My Mom! In some ways she was the classic 1950s housewife; her career was her family and her home. And she was amazing! She raised her children to be independent, and remains the most kind, strong, and loving person I have ever met. A thoroughly English woman married to a Lebanese immigrant, she was well-read, self-educated, socially graceful, and gracious to all. There was only one word that she did not know the meaning of: “barrier.” She inspired all of my brothers, sisters, and me to develop a grounded self-confidence. She told us that we had obligations — to family and community, but also to self — to be the best in whatever we chose to do. She told us to be smart, to take risks, and to have trust — both in each other and in ourselves. She was a remarkable woman. It has been nine years since she passed and I still think of her every day.     

What advice would you give to young women who are just beginning their careers? 

I would start with the same questions that my mother asked me: what are the things that you care most deeply about? Where can you make an impact? Set your North Star there. When you are excited about what you do, when you trust yourself, barriers will fall and there are no limits.  

What leadership quality do you most admire and aspire to? 

In the long term, people follow inspiration, not direction. I know that I am most attracted to leaders with inspiration and passion, and who have both vision and the ability to communicate clearly.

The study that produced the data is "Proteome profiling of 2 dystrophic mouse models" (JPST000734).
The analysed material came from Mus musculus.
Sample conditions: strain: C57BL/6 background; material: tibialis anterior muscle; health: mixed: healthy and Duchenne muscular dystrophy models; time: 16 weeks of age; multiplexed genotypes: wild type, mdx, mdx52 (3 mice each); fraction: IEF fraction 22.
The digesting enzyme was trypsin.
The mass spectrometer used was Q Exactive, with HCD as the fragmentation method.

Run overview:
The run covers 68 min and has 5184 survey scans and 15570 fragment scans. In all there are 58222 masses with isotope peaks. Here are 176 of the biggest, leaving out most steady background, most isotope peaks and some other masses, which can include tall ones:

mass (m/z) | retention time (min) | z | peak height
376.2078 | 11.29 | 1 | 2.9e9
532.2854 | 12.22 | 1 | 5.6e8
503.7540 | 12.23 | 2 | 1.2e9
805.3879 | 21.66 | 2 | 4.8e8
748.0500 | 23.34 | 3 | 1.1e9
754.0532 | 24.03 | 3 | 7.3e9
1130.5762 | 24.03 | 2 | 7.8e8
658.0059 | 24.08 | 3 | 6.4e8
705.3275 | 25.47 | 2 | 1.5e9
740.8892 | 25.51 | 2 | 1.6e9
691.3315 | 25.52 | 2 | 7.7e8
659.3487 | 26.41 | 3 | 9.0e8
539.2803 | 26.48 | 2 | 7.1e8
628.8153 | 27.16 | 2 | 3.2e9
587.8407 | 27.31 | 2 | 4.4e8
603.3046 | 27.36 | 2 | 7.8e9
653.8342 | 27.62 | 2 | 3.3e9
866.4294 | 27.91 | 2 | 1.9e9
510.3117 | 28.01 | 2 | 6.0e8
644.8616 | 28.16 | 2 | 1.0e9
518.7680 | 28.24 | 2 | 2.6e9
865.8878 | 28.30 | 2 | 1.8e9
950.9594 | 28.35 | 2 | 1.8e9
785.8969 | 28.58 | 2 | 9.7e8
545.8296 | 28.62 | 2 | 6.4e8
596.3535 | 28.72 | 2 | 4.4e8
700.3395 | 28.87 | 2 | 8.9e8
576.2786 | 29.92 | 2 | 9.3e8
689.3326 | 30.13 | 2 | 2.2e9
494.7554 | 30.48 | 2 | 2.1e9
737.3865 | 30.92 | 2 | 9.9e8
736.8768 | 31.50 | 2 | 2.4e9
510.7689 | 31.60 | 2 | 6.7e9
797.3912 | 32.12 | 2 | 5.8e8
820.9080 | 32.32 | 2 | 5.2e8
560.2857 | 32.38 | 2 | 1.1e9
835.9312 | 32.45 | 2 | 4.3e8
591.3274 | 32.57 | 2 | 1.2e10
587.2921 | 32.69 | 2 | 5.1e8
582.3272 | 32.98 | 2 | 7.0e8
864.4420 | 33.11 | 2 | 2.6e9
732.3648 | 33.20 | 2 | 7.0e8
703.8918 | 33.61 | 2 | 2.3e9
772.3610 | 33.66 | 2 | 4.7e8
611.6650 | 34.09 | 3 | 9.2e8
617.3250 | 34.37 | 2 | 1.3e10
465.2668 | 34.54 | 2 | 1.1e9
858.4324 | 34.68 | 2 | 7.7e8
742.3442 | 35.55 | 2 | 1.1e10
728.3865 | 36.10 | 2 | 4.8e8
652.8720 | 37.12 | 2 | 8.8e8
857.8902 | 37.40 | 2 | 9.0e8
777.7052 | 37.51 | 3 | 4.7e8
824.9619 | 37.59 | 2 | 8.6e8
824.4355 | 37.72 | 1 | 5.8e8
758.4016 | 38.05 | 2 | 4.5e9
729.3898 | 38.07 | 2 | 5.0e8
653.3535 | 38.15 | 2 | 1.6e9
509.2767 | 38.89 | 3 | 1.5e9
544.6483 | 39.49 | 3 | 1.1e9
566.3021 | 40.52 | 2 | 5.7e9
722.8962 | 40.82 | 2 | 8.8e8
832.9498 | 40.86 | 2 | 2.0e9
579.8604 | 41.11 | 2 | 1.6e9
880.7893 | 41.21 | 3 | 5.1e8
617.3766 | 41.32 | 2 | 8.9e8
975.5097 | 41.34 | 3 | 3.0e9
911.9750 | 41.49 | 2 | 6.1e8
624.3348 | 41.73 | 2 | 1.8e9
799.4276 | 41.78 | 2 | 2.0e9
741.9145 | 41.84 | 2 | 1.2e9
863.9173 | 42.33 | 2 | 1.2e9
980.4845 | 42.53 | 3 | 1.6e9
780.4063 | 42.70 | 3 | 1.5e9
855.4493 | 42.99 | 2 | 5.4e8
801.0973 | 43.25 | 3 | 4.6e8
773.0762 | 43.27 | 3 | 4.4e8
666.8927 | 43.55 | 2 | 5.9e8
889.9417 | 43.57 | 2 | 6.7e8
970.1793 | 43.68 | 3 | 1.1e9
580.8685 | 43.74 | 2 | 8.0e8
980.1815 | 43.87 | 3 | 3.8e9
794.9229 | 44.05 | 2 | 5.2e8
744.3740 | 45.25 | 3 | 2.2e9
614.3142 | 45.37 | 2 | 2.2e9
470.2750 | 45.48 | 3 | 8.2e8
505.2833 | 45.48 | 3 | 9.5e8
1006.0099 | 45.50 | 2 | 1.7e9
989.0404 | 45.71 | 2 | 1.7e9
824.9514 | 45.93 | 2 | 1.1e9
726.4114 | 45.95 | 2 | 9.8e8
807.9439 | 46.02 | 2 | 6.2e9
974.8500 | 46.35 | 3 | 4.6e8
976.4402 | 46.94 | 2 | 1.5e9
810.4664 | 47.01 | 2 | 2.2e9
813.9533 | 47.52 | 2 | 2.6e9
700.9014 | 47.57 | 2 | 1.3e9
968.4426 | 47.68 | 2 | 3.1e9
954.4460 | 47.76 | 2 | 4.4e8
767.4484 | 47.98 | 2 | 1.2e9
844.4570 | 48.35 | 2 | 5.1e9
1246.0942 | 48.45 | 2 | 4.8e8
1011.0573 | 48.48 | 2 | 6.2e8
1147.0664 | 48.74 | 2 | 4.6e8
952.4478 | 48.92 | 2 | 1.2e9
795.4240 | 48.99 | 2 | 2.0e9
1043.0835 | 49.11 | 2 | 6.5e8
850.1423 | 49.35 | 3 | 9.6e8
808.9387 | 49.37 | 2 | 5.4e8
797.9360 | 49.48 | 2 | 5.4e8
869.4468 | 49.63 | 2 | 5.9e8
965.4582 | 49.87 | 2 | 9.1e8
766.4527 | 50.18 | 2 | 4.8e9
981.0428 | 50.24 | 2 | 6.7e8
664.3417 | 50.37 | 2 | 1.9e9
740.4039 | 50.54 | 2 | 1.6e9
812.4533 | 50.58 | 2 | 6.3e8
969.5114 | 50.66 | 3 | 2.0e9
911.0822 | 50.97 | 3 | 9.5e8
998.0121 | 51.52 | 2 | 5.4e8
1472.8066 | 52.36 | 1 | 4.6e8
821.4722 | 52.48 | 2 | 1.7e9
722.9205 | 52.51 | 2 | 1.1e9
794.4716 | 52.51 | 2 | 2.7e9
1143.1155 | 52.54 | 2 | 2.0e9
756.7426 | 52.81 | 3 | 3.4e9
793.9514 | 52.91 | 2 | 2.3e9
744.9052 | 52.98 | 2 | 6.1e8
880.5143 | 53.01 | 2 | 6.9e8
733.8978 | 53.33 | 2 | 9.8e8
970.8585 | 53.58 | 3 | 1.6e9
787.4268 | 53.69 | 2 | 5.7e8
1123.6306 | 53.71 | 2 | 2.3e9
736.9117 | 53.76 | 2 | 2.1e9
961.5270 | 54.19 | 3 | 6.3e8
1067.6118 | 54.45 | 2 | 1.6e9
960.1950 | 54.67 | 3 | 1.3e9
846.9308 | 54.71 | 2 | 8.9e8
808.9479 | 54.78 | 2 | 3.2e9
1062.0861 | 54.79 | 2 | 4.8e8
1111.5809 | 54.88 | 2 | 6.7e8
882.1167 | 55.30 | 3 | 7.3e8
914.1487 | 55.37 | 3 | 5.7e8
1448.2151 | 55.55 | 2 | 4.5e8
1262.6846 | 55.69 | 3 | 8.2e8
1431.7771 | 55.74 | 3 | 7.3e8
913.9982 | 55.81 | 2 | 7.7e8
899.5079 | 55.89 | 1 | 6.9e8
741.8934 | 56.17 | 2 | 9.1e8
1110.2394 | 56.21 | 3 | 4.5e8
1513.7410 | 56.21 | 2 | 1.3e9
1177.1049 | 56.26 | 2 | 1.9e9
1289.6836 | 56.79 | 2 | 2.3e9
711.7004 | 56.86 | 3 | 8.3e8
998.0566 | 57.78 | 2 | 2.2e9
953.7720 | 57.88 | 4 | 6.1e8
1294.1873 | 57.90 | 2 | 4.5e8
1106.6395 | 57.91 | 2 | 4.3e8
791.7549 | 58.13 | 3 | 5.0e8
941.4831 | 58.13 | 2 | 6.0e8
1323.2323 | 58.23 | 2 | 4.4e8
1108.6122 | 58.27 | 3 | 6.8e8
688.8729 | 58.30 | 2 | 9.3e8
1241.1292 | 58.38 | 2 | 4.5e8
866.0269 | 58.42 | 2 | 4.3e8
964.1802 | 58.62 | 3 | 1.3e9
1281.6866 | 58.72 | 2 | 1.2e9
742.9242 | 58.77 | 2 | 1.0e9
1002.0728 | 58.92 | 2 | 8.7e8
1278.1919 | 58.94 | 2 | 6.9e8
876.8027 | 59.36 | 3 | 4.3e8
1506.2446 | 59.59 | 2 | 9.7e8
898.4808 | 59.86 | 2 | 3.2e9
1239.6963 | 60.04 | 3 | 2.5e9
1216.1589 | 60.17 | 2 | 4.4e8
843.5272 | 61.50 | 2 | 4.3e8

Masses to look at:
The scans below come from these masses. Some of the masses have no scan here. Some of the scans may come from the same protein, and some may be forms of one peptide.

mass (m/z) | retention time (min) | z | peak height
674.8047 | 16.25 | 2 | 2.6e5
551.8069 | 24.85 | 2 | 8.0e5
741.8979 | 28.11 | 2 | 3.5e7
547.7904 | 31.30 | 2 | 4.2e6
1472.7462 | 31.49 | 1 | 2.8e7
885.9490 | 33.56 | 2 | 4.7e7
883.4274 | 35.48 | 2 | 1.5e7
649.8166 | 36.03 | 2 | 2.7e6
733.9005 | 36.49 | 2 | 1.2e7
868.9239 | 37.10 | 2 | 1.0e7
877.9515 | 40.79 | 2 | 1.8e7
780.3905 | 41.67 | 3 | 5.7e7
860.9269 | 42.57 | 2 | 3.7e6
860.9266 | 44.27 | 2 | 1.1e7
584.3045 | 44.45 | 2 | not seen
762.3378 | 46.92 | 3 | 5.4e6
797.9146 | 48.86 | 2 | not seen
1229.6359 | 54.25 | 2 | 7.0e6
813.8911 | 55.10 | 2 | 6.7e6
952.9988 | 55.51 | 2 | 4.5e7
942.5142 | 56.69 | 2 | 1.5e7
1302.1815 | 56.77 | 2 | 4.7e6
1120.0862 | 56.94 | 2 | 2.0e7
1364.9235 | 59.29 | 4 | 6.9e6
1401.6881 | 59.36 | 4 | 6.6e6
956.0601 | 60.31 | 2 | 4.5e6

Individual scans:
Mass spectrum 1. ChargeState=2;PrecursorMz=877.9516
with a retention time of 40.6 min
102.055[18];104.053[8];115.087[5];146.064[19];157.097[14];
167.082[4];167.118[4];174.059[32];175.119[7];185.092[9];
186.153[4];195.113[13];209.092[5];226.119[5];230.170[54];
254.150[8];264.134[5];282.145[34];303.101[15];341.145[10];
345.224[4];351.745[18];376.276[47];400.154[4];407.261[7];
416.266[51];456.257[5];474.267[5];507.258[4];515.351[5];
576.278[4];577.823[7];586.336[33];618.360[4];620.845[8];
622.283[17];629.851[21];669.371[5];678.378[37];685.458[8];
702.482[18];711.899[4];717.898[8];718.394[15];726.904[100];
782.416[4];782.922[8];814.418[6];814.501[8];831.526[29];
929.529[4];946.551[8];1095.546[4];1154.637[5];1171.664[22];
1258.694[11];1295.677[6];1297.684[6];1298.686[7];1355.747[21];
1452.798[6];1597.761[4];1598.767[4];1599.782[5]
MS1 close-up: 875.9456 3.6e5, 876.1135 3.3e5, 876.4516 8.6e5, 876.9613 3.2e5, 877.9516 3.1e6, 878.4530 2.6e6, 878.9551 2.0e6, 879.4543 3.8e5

Do you have a cause or a favorite “Do good” passion? 

For many years I have been a CASA; a Court Appointed Special Advocate for children.  CASAs are volunteers in the community who are appointed by judges to be the advocate and “voice“ of the voiceless — often neglected or abused children — in court. To be a CASA is both sad and intensely rewarding. My family is also passionate about St. Jude Children’s Research Hospital and the wonderful work that they do.

What attracted you to National Life and what would you tell someone who is considering an opportunity with us? 

National Life has a culture that is unlike anything I have seen elsewhere in the industry. Culture is always a work in progress and it is something that needs continuous investment and stewardship, but what we have here is remarkable and real. Not just by how we do business, but also how we behave toward both our clients and each other. I encourage anyone looking at an opportunity with National Life to do their homework; learn about our values and mission driven focus. We are also diligent and deliberate in being good stewards for our company as evidenced by our strong balance sheet and company growth. Finally, I would encourage people to think about what you can bring, what is the value you can add? National Life is here for the long run.

Any other words of wisdom you’d like to share? 

I am incredibly excited about the future and there is so much opportunity for all of us!  Ambitious, sustainable, and smart growth is what we are all about in the Affiliated Channel.  With the Field and the Home Office team working closely together, we can build a successful business that bring solutions — and Peace of Mind — to the communities we serve.